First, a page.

The music swells, and the overproduction begins in earnest. Sighing vocals punctuate the drama of Jenna hugging everyone goodbye. Hug. Hug. Hug. Hug. As she leaves, Jeff says, "Jenna, we're thinkin' about you." She gets on the boat. More sighing vocals. More swelling music. We see the boat whizzing across the water, carrying Jenna as well as some other random people. As the shot of the boat's wake fades out, a caption appears: "Jenna rushed to her mother's bedside. Eight days later, her mother lost her long battle with cancer."
So obviously, Jenna's exit was the source of a huge amount of discussion and analysis this week, much of which was pretty intense as far as the taking of sides. The thing, to me, is that there are really several different debates going on, and they're easy to conflate into one, but really they're not the same at all. The first one is a pure question of fact. Was Jenna's mother not, in fact, the reason Jenna left? Was this an excuse to leave because the game was kicking her ass? I mean, you either believe that or you don't believe it, and it's really not provable one way or the other. It's not a moral question, and disagreeing with other people on this point has nothing to do with how much priority you place on family, or about how sensitive you are. You either believe her or you don't believe her. This happens to be the basis of my disagreement with Wing on this issue, as she is about to tell you in brackets, if she hasn't already. ["Heh." -- Wing Chun] She believes Jenna was full of shit and used her mother to shield herself from responsibility for quitting, whereas I mostly think she left because of her mom, although I do think the worsening conditions made it substantially easier to feel like, "What the hell am I doing?" In a sense, this is where I'm a little peeved at the show, because if they did allow Jenna the information that her mom was going downhill -- which, to me, seems enormously likely -- then they did her a disservice by not revealing that, because it does make it look more like she was full of crap, whereas if you knew that they had, the day before she quit, told her that the doctors now thought Mom could go anytime, then her actions might be looked on a little more kindly. ["I would agree with that." -- Wing Chun]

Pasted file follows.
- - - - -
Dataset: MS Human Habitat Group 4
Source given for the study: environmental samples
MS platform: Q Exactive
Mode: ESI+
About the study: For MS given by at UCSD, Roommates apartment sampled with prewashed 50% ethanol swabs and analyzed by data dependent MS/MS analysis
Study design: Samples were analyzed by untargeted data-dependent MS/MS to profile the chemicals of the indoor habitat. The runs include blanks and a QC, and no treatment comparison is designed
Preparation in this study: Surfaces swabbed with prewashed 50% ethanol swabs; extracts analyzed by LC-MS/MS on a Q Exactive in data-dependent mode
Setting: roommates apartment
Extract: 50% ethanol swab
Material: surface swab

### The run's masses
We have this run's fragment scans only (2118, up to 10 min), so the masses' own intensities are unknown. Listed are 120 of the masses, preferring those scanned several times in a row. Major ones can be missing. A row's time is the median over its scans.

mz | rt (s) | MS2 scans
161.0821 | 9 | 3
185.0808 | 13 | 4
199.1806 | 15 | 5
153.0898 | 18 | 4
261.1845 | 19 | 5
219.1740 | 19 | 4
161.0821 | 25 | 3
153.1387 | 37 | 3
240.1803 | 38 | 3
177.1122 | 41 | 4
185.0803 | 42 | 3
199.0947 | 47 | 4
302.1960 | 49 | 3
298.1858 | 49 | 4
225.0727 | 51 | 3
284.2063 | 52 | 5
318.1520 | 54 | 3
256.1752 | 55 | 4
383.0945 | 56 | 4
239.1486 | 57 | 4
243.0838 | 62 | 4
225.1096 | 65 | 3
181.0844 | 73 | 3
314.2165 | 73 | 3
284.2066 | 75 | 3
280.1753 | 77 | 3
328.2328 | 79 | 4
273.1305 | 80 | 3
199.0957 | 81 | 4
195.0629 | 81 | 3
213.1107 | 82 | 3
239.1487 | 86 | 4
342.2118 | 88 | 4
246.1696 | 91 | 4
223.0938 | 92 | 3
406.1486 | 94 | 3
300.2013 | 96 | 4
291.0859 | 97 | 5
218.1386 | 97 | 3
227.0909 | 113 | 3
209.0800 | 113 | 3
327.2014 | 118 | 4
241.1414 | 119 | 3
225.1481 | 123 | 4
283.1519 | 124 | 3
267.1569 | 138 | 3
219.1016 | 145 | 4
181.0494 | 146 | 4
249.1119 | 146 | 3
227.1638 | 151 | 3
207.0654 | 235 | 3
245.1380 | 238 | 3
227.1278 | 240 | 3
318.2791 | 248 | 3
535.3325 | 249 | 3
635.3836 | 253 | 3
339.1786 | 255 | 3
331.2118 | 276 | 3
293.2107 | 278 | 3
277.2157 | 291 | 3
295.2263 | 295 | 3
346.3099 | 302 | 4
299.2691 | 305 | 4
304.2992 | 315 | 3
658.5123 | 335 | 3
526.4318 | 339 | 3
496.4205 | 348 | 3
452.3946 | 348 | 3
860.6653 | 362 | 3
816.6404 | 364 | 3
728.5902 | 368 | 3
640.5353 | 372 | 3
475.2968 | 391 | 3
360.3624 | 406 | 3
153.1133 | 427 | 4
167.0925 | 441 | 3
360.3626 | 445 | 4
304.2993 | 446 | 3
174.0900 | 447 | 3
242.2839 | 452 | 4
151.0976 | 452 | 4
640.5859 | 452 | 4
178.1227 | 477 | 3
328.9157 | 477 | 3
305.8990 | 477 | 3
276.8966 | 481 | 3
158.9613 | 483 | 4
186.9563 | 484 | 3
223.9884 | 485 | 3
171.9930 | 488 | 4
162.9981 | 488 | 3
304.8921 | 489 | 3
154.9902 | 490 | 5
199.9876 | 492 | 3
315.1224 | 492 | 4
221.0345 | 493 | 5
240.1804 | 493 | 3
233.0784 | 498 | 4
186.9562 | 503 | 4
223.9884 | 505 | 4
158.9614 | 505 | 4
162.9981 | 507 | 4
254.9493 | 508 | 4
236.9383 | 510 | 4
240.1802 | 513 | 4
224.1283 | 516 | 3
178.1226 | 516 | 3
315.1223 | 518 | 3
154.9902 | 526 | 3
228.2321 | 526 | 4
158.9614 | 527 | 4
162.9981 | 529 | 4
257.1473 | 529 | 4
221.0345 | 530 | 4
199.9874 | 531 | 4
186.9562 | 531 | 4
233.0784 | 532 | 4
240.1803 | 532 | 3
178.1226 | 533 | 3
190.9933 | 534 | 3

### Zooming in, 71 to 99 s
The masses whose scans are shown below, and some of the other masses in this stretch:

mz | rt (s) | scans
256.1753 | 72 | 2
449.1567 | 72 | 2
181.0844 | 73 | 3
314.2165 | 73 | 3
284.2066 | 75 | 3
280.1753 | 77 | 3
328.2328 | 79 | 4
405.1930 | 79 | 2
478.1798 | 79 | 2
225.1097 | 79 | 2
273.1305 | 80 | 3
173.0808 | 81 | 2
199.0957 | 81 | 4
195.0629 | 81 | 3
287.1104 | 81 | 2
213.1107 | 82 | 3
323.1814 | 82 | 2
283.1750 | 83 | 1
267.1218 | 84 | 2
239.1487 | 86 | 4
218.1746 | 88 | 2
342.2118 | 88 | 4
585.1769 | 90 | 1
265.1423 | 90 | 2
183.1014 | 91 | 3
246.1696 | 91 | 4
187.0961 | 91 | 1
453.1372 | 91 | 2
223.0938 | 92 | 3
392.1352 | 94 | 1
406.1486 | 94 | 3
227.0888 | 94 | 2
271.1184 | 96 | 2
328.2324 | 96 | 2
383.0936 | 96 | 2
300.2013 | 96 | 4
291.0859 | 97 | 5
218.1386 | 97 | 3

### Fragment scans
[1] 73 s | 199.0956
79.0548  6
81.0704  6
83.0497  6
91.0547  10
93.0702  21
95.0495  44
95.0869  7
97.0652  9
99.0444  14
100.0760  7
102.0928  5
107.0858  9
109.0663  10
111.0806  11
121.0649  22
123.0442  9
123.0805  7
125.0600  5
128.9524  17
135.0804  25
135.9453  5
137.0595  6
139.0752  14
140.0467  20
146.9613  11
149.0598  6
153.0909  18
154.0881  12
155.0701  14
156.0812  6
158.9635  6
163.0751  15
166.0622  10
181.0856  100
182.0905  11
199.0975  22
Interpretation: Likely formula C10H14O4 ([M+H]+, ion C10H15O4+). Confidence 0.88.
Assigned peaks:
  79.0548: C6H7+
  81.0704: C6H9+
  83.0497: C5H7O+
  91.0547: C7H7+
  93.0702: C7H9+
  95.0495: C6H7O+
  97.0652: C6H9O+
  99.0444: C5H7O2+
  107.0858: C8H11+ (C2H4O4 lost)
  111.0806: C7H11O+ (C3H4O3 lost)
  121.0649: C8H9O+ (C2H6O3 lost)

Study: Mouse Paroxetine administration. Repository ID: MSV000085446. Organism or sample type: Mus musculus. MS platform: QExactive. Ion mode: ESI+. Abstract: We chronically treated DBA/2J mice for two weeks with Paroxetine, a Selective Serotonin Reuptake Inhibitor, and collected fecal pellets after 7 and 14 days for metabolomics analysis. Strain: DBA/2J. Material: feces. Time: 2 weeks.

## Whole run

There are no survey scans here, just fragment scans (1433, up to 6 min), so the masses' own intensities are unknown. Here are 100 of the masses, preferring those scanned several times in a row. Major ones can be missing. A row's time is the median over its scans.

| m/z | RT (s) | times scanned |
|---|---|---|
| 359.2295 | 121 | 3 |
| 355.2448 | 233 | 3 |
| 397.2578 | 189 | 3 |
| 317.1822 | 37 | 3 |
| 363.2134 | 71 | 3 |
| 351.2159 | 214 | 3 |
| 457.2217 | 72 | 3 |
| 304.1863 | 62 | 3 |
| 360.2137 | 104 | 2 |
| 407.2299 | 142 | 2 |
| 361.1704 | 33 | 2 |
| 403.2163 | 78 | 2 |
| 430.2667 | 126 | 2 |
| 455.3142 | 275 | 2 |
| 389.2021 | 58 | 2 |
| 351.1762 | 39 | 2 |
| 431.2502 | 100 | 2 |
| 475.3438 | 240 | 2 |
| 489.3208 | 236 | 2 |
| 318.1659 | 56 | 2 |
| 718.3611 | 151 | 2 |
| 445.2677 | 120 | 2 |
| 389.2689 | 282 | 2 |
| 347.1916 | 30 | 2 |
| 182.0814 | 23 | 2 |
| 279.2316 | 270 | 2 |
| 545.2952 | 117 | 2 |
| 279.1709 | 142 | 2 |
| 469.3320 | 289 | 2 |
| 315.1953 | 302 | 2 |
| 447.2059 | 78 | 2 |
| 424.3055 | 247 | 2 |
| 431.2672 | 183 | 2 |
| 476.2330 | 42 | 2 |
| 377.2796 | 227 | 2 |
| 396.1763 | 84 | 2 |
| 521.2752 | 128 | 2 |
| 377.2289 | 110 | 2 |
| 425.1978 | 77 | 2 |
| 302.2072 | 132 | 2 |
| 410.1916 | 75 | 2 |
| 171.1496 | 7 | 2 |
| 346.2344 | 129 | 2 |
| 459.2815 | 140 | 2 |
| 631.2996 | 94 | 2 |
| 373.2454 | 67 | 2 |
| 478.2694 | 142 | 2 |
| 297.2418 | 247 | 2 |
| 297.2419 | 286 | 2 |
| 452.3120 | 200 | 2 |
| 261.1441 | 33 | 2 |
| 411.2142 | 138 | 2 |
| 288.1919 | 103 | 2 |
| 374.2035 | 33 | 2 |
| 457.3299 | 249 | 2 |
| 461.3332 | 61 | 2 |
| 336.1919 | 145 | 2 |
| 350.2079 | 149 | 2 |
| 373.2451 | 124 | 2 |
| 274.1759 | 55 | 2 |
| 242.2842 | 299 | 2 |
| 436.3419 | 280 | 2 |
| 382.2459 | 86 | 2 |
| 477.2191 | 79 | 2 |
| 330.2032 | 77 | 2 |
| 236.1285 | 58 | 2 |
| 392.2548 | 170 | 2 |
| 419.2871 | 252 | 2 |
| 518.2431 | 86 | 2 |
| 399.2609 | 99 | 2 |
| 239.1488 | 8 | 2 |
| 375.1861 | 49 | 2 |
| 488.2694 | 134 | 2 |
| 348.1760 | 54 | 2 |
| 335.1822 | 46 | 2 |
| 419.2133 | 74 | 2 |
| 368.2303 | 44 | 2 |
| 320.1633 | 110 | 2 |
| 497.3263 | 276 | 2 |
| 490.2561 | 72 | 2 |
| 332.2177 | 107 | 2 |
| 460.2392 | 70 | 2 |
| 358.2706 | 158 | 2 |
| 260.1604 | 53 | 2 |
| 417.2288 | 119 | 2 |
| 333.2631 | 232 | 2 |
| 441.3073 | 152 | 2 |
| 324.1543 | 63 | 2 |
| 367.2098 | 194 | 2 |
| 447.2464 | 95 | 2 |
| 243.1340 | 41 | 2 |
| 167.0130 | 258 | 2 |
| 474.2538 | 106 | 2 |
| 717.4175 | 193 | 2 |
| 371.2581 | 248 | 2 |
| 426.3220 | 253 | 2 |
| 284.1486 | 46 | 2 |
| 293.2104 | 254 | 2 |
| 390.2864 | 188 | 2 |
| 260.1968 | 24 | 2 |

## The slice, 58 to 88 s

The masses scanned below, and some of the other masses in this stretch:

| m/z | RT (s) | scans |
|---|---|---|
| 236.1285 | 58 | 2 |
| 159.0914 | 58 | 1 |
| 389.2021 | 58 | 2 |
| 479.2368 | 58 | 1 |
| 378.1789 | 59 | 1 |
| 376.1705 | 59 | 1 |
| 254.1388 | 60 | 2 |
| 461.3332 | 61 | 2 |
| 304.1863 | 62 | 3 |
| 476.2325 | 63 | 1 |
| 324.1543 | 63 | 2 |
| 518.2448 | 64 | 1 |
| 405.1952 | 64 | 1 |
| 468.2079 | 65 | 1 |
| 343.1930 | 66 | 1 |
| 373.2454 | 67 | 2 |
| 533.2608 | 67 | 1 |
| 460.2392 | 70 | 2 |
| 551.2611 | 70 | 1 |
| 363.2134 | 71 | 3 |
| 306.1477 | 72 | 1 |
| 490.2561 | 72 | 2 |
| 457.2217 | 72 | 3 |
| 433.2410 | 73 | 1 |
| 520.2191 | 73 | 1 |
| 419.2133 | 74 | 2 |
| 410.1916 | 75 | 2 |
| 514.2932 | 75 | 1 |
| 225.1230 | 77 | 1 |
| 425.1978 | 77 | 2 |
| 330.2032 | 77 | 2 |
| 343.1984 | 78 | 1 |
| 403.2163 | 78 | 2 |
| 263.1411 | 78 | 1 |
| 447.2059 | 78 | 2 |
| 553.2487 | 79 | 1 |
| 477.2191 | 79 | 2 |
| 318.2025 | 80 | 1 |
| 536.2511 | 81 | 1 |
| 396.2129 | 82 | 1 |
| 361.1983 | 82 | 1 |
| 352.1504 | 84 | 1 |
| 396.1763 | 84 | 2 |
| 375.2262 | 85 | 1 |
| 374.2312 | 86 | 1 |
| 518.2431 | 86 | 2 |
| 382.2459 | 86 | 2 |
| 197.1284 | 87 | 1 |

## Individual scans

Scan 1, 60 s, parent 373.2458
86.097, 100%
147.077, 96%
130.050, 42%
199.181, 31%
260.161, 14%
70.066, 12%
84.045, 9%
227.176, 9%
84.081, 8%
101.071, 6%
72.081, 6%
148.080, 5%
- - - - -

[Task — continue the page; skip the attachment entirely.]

The second debate is the debate over whether she should have come in the first place, and my problem with that one is that I have no idea what Jenna's mom wanted her to do or said she wanted her to do, or what condition she was in when Jenna made the decision to go, or what condition she was in when Jenna left. I totally believe that some parents do not -- and I'm not saying they pretend they do not, I'm saying they actually do not -- want their children to sit by their bedsides all the time when they're sick, and maybe don't even particularly want them there to watch them die. Perhaps that's odd, and perhaps it's even selfish, but Jenna is twenty-two, and if she took her mother's word, for instance, that Mom wanted her to go, I don't necessarily think that makes her a bad daughter. Jenna has said that her mom wanted her to go, and I can absolutely imagine that being true, and I don't know anything to suggest otherwise. Suppose her mom talked about how much she was looking forward to seeing Jenna on All-Stars and how much fun she thought it was going to be. Can Jenna say, "Well, Mom, I've decided not to go, because I think you might die in the time that I'm gone, and frankly, even if you don't, you're not going to live long enough to see it anyway?" To what point do you sort of have to, for the benefit of a sick person, live your life as you would if you had utter confidence that they were going to live, even if you don't? I don't know.